WOLFVILLE, NS–It’s not often that a big man is more comfortable playing on the perimeter than in the post, but with Owen Klassen, that’s exactly the case.
Standing at 6’10, Klassen is fresh off an impressive sophomore campaign that saw him average over 18 points and almost two 3-pointers per game for the Acadia Axemen. And while it’s scary enough to deal with that kind of size on the perimeter, what’s even more alarming for opponents is that Klassen averaged a solid nine rebounds and 1.8 blocks per game. For his efforts, he was named an AUS Conference All-Star.
“When I started playing basketball, I was convinced was going to be a guard, so I would always work on my jump shot and dribbling,” says Klassen, explaining the genesis of his style of play.
“I’m very comfortable with catching-and-shooting from the perimeter, and I like to use my skill and length in the post.”
A self-described “player who can do a little bit of everything”, Klassen was heavily relied upon by the Axemen after showing his potential during his rookie season, where he put up a respectable 10 points and seven rebounds per game.
“This year I played a much bigger role than my first year. I was counted on to be able to score every night and was in the game at crucial moments,” Klassen says.
The team’s trust in Klassen proved wise, as he helped Acadia ovecome an up-and-down season to reach the CIS Final Eight tournament. More importantly, it forced him to become a more well-rounded presence, helping the already versatile Klassen become that much more dangerous.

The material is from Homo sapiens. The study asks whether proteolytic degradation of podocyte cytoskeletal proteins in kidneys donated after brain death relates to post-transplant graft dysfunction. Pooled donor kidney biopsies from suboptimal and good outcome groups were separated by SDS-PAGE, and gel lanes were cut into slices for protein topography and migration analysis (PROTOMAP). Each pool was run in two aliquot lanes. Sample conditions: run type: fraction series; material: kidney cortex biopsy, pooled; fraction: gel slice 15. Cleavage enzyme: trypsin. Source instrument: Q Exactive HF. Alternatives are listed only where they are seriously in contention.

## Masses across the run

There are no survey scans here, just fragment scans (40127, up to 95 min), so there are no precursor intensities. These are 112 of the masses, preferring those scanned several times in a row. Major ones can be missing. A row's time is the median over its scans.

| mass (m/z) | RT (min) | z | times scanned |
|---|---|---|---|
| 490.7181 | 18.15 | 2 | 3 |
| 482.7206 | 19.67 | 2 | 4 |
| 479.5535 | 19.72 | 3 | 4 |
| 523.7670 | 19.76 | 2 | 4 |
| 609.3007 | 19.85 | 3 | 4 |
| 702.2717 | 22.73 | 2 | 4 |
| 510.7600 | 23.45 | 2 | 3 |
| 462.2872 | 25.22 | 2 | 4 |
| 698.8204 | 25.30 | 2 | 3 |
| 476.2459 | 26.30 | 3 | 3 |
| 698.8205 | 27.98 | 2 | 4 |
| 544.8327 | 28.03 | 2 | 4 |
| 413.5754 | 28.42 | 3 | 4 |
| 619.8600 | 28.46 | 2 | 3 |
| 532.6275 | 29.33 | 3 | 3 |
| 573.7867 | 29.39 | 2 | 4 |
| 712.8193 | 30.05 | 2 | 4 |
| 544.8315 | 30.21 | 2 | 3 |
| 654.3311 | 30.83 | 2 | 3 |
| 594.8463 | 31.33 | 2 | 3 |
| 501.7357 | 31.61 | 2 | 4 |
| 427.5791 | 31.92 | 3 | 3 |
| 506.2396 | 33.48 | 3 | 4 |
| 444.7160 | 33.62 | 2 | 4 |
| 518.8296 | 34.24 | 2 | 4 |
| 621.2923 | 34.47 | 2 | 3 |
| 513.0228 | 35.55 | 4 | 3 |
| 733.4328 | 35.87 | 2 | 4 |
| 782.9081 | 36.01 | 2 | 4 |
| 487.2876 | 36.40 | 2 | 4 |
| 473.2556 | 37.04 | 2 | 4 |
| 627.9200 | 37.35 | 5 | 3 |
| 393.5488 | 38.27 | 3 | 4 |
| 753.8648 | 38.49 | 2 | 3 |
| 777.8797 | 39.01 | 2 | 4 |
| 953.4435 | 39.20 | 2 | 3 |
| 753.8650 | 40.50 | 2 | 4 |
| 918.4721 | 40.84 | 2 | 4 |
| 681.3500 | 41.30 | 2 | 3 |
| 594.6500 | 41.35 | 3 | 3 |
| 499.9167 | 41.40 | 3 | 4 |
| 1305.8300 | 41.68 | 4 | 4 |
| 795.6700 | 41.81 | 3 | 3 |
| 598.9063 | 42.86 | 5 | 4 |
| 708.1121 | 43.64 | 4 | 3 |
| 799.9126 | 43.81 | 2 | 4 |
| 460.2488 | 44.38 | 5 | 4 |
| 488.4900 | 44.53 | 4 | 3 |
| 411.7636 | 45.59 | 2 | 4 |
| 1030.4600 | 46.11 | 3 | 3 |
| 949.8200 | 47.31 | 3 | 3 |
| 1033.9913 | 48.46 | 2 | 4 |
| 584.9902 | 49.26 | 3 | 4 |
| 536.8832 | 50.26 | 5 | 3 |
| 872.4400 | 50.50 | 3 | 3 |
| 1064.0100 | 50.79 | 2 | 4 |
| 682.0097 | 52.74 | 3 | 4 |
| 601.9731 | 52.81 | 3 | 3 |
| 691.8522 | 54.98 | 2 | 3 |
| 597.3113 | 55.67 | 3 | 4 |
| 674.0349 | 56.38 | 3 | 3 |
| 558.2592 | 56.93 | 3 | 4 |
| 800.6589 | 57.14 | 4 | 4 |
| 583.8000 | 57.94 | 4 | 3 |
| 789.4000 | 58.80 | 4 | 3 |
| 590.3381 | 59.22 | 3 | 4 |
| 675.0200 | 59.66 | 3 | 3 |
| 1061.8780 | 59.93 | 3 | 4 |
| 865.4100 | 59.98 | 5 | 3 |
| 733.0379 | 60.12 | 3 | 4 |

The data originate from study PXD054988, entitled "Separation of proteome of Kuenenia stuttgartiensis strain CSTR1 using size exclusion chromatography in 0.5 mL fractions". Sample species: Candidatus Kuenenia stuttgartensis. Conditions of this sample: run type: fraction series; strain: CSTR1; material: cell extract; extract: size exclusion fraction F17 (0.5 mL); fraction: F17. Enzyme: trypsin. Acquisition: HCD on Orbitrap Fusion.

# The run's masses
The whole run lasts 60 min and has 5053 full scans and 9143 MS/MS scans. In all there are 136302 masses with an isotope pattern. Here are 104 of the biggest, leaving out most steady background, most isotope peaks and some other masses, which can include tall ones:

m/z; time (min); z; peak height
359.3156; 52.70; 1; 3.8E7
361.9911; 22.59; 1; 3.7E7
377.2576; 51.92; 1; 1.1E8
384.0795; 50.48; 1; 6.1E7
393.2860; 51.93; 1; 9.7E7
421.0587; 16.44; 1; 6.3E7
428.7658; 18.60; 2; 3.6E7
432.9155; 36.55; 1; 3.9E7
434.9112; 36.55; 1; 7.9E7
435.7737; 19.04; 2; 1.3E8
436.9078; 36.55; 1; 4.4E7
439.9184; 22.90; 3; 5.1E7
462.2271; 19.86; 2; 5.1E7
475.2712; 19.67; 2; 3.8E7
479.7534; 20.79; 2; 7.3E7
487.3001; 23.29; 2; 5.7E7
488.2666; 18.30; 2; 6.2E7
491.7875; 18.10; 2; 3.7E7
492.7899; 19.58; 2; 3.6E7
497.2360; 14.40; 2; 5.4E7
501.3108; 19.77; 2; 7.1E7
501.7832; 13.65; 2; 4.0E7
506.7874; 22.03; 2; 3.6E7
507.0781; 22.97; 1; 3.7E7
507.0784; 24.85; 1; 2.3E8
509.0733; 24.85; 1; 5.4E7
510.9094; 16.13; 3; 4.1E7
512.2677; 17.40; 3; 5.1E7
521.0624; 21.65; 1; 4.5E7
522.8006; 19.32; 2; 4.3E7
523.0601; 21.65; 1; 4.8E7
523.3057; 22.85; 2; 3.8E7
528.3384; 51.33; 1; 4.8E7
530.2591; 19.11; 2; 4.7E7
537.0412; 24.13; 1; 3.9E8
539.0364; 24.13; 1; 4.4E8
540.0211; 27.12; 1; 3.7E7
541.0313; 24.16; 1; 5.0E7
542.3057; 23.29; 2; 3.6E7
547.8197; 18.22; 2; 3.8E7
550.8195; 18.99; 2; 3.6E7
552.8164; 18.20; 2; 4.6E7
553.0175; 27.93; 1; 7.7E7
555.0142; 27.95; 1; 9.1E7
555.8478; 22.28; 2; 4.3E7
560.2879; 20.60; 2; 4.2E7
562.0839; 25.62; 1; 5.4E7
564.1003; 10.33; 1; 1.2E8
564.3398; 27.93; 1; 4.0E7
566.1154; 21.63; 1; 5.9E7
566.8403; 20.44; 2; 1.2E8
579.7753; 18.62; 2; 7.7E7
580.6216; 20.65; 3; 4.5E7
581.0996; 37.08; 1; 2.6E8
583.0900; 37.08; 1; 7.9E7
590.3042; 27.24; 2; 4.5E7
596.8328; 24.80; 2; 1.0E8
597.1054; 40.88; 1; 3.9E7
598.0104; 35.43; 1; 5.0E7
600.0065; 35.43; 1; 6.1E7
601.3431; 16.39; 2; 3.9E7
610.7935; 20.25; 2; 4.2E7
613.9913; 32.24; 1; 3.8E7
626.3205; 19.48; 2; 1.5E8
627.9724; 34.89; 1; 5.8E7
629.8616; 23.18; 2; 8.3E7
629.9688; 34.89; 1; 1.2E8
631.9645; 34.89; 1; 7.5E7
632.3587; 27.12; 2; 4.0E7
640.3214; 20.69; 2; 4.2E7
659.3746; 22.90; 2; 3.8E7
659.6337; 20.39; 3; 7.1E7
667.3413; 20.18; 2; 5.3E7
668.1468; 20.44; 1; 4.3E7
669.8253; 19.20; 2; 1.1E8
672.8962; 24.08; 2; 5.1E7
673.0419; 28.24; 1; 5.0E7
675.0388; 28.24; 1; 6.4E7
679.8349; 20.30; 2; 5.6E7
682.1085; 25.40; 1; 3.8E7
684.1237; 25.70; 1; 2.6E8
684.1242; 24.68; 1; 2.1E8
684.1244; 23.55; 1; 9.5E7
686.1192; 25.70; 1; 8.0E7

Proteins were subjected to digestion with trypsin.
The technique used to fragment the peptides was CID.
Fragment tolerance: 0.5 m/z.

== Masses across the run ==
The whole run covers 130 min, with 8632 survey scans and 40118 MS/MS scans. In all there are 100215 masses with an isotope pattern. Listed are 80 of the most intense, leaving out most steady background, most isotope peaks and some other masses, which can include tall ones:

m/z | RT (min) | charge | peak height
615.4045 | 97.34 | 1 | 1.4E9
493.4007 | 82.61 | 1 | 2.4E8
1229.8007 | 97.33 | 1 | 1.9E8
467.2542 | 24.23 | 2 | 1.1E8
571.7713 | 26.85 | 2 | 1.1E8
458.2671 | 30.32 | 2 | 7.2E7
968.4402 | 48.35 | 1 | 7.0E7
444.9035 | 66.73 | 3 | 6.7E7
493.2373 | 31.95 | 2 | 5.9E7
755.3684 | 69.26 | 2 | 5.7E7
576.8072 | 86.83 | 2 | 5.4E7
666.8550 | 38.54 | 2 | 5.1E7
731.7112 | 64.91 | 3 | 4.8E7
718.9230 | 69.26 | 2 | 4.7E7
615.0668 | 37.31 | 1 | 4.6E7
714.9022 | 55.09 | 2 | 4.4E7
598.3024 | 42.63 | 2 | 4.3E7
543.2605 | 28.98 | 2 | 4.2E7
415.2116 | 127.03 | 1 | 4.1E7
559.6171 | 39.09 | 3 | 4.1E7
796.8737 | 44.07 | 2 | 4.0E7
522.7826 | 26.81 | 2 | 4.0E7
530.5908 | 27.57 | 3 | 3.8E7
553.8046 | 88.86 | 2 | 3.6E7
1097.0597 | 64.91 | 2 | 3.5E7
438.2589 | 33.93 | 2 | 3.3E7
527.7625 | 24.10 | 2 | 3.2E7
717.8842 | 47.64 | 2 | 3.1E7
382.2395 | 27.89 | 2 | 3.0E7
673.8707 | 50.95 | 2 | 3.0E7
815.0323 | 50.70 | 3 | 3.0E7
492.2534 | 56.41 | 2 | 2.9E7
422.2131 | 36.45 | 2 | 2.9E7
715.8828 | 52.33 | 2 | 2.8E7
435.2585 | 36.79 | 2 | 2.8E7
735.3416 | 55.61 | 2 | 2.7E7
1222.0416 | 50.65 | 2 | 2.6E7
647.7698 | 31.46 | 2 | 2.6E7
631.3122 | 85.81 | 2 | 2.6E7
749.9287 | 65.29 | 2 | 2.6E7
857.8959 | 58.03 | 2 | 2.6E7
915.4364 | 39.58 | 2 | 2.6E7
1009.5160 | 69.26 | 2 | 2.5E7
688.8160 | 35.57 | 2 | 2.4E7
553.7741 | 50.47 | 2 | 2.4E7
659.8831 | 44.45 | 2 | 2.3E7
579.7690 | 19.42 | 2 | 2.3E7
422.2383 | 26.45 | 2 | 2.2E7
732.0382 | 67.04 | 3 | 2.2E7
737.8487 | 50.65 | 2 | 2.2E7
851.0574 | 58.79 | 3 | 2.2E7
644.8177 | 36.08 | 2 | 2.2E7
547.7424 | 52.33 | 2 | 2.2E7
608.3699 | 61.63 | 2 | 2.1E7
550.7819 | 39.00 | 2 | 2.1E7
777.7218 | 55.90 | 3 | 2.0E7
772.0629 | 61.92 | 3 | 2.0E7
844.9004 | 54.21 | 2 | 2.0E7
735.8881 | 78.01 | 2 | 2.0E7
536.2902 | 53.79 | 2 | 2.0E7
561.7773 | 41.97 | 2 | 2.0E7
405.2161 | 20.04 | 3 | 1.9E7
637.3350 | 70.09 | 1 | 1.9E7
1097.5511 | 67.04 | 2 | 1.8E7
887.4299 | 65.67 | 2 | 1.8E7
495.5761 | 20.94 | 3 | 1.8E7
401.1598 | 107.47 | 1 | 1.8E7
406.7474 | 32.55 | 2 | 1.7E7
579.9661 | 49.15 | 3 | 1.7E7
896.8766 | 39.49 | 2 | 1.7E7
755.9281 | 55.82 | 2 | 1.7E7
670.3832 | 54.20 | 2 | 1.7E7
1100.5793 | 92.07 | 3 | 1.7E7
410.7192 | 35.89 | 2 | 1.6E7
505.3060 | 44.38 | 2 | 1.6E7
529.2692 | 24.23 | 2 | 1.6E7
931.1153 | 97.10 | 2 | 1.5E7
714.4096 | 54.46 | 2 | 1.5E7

“I have been working with our coaching staff on my post game to give us more options to score off the block. I’ve also been working at playing off the dribble so I can get to the basket, and my passing to help me find my teammates when I draw attention.”
Outside of the CIS, Klassen will also be representing Canada in the upcoming 26th annual Summer Universiade in China, which will pit some of the best university ball players from several different countries against each other.
Not bad for a player who went through most of his high school career without much attention from Canadian basketball circles. And while Klassen has certainly proved himself to be worthy of national attention, he’s not about to rest on his laurels quite yet.
“We’re (Acadia) hoping to build on last year and be at the Nationals competing for a championship,” Klassen tells NPH. “We’ve gained a lot of depth with our incoming recruits and we have redshirts who will become eligible to play this year.” He adds,
“I wouldn’t mind being an All-Canadian before my career is over, but I’m more focused on helping my team win a championship.”
While All-Canadian status of Klassen seems like a certainty in the very near future, a championship won’t be so easy to get. But when you centre your team around one of the most versatile players in the CIS, good things are bound to happen.
PHOTO COURTESY: Acadia/ Kings Count News